NSA scandal hampers cyber legislation

Congress's efforts to pass a cybersecurity bill may be hopeless for now.

capitol dome

The push to pass cybersecurity legislation may have hit a roadblock that will leave it stalled for some time, following the National Security Agency scandal.

No cyber bill has a chance of passing right now, "Especially if it involves NSA," said Jim Lewis, senior fellow and director of the Technology and Public Policy Program at the Center for Strategic and International Studies. "Maybe some vanilla bills on workforce or [research and development], but nothing big."

The most recent proposed cybersecurity legislation came in July, with a bill from Sen. Jay Rockefeller (D-W.Va.) and Sen. John Thune (R-S.D.) that aimed to codify the role of the National Institute of Standards and Technology, which currently is working on a cybersecurity framework. That bill was less ambitious in scope than those that previously failed, but even scaled-back efforts face a cyber-political paralysis for the foreseeable future.

Despite the less-than-optimal legislative atmosphere, Sen. Dianne Feinstein (D-Calif.) reportedly is working on a new bill that would complement the House's Cybersecurity Intelligence Sharing and Protection Act passed in April. Like CISPA, Feinstein's bill would focus on lowering barriers for information-sharing between companies and the government, according to The Hill.

Word of Feinstein's bill came a day before Gen. Keith Alexander, commander of U.S. Cyber Command and director of the National Security Agency, reiterated the need for legislation that allows industry and government to share critical cybersecurity data. Speaking in Washington on Sept. 25, Alexander alluded to a potential cyberattack on Wall Street that could have disastrous consequences.

"What we can tell you is how they went down and how bad they were, but if we can't work with industry, if we can't share information with them, we can't stop it," he said.

Unfortunately, the mechanics of a bill that promotes the exchange of online activities and metadata information just sound too much like the maligned NSA surveillance programs to get anywhere in Congress this year.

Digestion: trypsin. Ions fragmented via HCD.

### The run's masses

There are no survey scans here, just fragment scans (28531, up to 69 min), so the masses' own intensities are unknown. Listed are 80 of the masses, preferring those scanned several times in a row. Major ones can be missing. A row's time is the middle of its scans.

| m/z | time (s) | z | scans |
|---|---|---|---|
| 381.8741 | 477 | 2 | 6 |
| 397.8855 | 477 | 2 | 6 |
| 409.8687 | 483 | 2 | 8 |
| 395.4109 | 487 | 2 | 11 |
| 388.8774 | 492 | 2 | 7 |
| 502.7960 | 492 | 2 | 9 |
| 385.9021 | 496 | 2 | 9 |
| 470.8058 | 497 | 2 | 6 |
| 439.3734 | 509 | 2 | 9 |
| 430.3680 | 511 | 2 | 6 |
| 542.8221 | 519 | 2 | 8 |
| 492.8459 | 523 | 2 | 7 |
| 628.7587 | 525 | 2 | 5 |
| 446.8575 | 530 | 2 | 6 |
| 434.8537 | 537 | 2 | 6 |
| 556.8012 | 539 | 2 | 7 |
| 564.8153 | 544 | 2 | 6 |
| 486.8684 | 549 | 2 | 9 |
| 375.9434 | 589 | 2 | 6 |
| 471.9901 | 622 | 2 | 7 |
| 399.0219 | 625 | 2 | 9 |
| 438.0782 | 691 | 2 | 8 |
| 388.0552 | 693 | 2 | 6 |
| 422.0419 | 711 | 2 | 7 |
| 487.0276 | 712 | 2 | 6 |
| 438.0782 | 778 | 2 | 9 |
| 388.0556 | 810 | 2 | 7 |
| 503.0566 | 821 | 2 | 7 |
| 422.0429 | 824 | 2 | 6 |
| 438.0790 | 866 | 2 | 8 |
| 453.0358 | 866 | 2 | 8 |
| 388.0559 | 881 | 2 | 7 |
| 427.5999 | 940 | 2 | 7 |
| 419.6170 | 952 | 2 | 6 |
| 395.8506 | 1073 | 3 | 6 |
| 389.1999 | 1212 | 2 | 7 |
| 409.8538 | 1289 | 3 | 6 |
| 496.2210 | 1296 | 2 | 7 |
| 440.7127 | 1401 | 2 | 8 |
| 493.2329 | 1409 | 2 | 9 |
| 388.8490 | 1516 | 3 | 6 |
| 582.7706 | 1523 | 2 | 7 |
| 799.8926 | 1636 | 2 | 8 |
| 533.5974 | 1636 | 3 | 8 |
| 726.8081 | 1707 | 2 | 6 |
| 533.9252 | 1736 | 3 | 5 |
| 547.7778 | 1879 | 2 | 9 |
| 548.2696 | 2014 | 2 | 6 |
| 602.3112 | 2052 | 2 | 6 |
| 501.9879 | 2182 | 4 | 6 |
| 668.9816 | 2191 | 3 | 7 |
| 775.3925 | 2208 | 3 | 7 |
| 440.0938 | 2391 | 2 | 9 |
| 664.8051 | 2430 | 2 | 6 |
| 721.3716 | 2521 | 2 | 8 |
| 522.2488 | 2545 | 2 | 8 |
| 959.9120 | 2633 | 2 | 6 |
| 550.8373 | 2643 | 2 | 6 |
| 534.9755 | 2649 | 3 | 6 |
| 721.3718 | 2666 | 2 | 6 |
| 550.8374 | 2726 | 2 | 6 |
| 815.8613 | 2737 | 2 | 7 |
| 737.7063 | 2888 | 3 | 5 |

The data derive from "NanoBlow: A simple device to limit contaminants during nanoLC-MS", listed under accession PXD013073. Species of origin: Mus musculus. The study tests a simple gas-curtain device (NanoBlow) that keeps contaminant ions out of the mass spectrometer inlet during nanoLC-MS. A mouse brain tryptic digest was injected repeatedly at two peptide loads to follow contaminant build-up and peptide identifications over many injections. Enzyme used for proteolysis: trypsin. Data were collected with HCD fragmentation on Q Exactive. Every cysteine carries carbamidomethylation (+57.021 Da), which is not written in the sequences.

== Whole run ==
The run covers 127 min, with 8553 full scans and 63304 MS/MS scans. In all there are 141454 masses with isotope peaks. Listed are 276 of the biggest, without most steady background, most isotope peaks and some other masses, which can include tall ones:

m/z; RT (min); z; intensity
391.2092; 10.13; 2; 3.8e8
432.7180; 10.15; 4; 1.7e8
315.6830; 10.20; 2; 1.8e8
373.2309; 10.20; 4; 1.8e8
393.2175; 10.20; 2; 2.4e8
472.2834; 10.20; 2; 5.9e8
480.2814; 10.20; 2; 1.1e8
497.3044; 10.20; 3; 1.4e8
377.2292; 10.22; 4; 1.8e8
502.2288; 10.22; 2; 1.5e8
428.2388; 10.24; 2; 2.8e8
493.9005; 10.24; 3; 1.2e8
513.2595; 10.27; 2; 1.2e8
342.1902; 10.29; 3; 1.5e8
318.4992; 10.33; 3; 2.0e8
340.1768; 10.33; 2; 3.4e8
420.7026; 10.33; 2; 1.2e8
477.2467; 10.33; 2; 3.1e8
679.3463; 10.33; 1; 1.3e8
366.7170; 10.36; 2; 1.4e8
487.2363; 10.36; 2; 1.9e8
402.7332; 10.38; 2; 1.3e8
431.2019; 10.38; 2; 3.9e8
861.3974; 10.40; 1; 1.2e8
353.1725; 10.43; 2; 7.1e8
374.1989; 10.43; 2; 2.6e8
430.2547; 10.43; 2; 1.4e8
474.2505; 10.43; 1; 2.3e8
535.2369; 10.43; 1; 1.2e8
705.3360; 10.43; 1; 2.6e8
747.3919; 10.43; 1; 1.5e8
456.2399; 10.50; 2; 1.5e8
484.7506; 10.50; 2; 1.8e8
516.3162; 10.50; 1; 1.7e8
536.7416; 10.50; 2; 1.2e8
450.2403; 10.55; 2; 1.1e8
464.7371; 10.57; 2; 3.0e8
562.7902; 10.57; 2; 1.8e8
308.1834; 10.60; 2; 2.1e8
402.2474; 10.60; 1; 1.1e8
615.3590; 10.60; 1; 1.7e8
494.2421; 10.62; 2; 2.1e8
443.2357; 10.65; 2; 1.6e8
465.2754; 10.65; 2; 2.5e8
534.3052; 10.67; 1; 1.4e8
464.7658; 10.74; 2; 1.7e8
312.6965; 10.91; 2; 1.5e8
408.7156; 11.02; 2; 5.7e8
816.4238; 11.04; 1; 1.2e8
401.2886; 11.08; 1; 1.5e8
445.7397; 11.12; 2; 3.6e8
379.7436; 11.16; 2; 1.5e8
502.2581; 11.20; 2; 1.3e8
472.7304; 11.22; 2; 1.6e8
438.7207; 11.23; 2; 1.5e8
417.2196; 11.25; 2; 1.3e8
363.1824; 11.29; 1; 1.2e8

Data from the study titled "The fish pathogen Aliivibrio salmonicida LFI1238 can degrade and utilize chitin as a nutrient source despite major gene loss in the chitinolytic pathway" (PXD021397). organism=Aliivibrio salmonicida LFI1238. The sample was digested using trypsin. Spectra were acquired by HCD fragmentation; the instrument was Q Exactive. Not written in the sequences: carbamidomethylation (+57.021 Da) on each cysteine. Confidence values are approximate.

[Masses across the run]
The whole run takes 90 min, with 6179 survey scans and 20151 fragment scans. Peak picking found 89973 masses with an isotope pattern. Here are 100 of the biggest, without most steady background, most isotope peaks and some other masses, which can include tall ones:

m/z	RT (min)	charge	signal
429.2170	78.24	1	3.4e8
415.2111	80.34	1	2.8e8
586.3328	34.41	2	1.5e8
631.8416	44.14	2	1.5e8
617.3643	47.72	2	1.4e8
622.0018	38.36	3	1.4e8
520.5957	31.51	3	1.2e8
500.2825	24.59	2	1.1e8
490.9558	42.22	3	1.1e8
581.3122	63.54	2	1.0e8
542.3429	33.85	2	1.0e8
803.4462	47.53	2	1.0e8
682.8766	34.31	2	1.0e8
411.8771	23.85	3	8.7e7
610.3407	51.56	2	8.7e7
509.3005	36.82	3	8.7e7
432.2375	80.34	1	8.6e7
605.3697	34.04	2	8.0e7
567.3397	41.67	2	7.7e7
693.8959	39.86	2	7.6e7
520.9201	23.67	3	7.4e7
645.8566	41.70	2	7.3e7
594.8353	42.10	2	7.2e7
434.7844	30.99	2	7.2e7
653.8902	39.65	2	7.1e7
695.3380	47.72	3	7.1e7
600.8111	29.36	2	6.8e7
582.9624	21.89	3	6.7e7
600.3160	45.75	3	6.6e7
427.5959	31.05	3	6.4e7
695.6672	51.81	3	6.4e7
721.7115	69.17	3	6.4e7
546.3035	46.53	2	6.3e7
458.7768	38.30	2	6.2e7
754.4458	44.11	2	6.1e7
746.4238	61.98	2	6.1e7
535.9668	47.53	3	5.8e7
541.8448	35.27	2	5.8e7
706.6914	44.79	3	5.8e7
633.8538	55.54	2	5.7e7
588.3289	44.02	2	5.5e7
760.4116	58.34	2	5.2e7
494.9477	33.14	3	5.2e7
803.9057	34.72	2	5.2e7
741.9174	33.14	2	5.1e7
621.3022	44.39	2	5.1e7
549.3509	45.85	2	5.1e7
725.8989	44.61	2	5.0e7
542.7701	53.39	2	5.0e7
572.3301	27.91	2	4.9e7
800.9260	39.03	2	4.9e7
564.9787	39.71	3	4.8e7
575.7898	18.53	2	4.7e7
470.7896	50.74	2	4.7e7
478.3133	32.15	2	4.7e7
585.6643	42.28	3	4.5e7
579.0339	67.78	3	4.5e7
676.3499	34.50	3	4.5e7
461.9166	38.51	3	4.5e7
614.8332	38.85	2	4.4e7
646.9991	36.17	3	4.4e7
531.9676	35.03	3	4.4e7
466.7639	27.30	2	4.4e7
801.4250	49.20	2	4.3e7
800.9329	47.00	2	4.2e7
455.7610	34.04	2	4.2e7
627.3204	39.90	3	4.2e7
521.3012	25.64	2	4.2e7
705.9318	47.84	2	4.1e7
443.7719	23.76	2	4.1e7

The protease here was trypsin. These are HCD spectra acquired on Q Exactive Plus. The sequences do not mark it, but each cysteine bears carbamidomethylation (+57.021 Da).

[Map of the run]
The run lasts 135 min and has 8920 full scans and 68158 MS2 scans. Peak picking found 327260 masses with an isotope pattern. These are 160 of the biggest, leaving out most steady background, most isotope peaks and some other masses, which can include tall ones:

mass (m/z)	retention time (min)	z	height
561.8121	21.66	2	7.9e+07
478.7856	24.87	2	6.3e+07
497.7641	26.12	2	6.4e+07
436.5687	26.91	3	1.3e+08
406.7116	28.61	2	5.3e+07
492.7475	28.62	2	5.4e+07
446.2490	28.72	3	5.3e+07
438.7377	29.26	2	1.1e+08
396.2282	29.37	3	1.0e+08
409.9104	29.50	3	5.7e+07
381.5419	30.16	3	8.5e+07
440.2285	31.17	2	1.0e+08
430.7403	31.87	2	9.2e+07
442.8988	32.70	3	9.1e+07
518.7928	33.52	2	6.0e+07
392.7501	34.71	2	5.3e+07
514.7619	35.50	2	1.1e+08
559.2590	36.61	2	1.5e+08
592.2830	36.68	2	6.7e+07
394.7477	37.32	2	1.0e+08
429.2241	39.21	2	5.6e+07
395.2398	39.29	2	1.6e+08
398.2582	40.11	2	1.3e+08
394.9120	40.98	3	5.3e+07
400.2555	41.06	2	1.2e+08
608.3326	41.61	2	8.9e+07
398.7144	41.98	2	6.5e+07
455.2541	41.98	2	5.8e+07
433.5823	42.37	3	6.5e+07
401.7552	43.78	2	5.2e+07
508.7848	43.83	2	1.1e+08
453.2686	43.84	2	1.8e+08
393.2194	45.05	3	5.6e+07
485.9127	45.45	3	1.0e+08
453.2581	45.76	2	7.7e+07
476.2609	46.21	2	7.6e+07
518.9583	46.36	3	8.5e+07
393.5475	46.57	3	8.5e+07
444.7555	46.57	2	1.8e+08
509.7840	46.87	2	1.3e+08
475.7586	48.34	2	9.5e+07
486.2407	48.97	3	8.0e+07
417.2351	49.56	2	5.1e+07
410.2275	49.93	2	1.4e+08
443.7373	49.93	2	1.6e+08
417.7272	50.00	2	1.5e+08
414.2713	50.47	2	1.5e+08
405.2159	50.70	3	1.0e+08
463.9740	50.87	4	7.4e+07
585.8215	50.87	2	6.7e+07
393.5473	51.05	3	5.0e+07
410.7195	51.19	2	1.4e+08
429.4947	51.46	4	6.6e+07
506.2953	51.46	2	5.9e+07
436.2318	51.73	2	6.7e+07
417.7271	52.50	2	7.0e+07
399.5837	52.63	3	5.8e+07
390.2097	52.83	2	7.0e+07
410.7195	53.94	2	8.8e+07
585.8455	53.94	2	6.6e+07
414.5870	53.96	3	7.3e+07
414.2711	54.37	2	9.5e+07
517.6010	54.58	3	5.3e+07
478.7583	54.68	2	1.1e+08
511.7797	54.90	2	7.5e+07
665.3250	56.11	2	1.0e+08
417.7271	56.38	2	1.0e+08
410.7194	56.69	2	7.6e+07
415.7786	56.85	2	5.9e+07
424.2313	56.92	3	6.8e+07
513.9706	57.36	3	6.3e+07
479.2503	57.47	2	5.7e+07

"More members of Congress do recognize the need to do something, but the politics are different now in the post-Snowden national security discussion. ... It changed the calculus on the hill in terms of how to legislate cybersecurity," said Matthew Rhoades, legislative affairs director at the Truman Project and Truman Institute. "Behind the scenes the House and Senate may work together to get closer on passing something, but publicly how they respond to the NSA leaks has to be dealt with; only then will there be room to treat cyber legislation as cyber legislation and not connected to the NSA piece."

A crowded legislative calendar only adds to the difficulty. Congress is embroiled in trying to pass a continuing resolution, then will likely take on the debt ceiling, possibly another CR, a defense bill and, perhaps at some point, regular appropriations work before the end of the calendar year.

Still, lawmakers insist cybersecurity remains a priority.

"In recent months, a perfect storm -- from the Snowden leaks to subsequent domestic and international crises -- enveloped comprehensive cybersecurity legislation, significantly curtailing its prospects of passage in the near future," said Rep. Gerry Connolly (D-Va.). "However, given the escalating nature of the cyber threat, which still remains one of the most serious economic and national security challenges facing our nation, it would be premature to put the final nail in the coffin for a cybersecurity bill."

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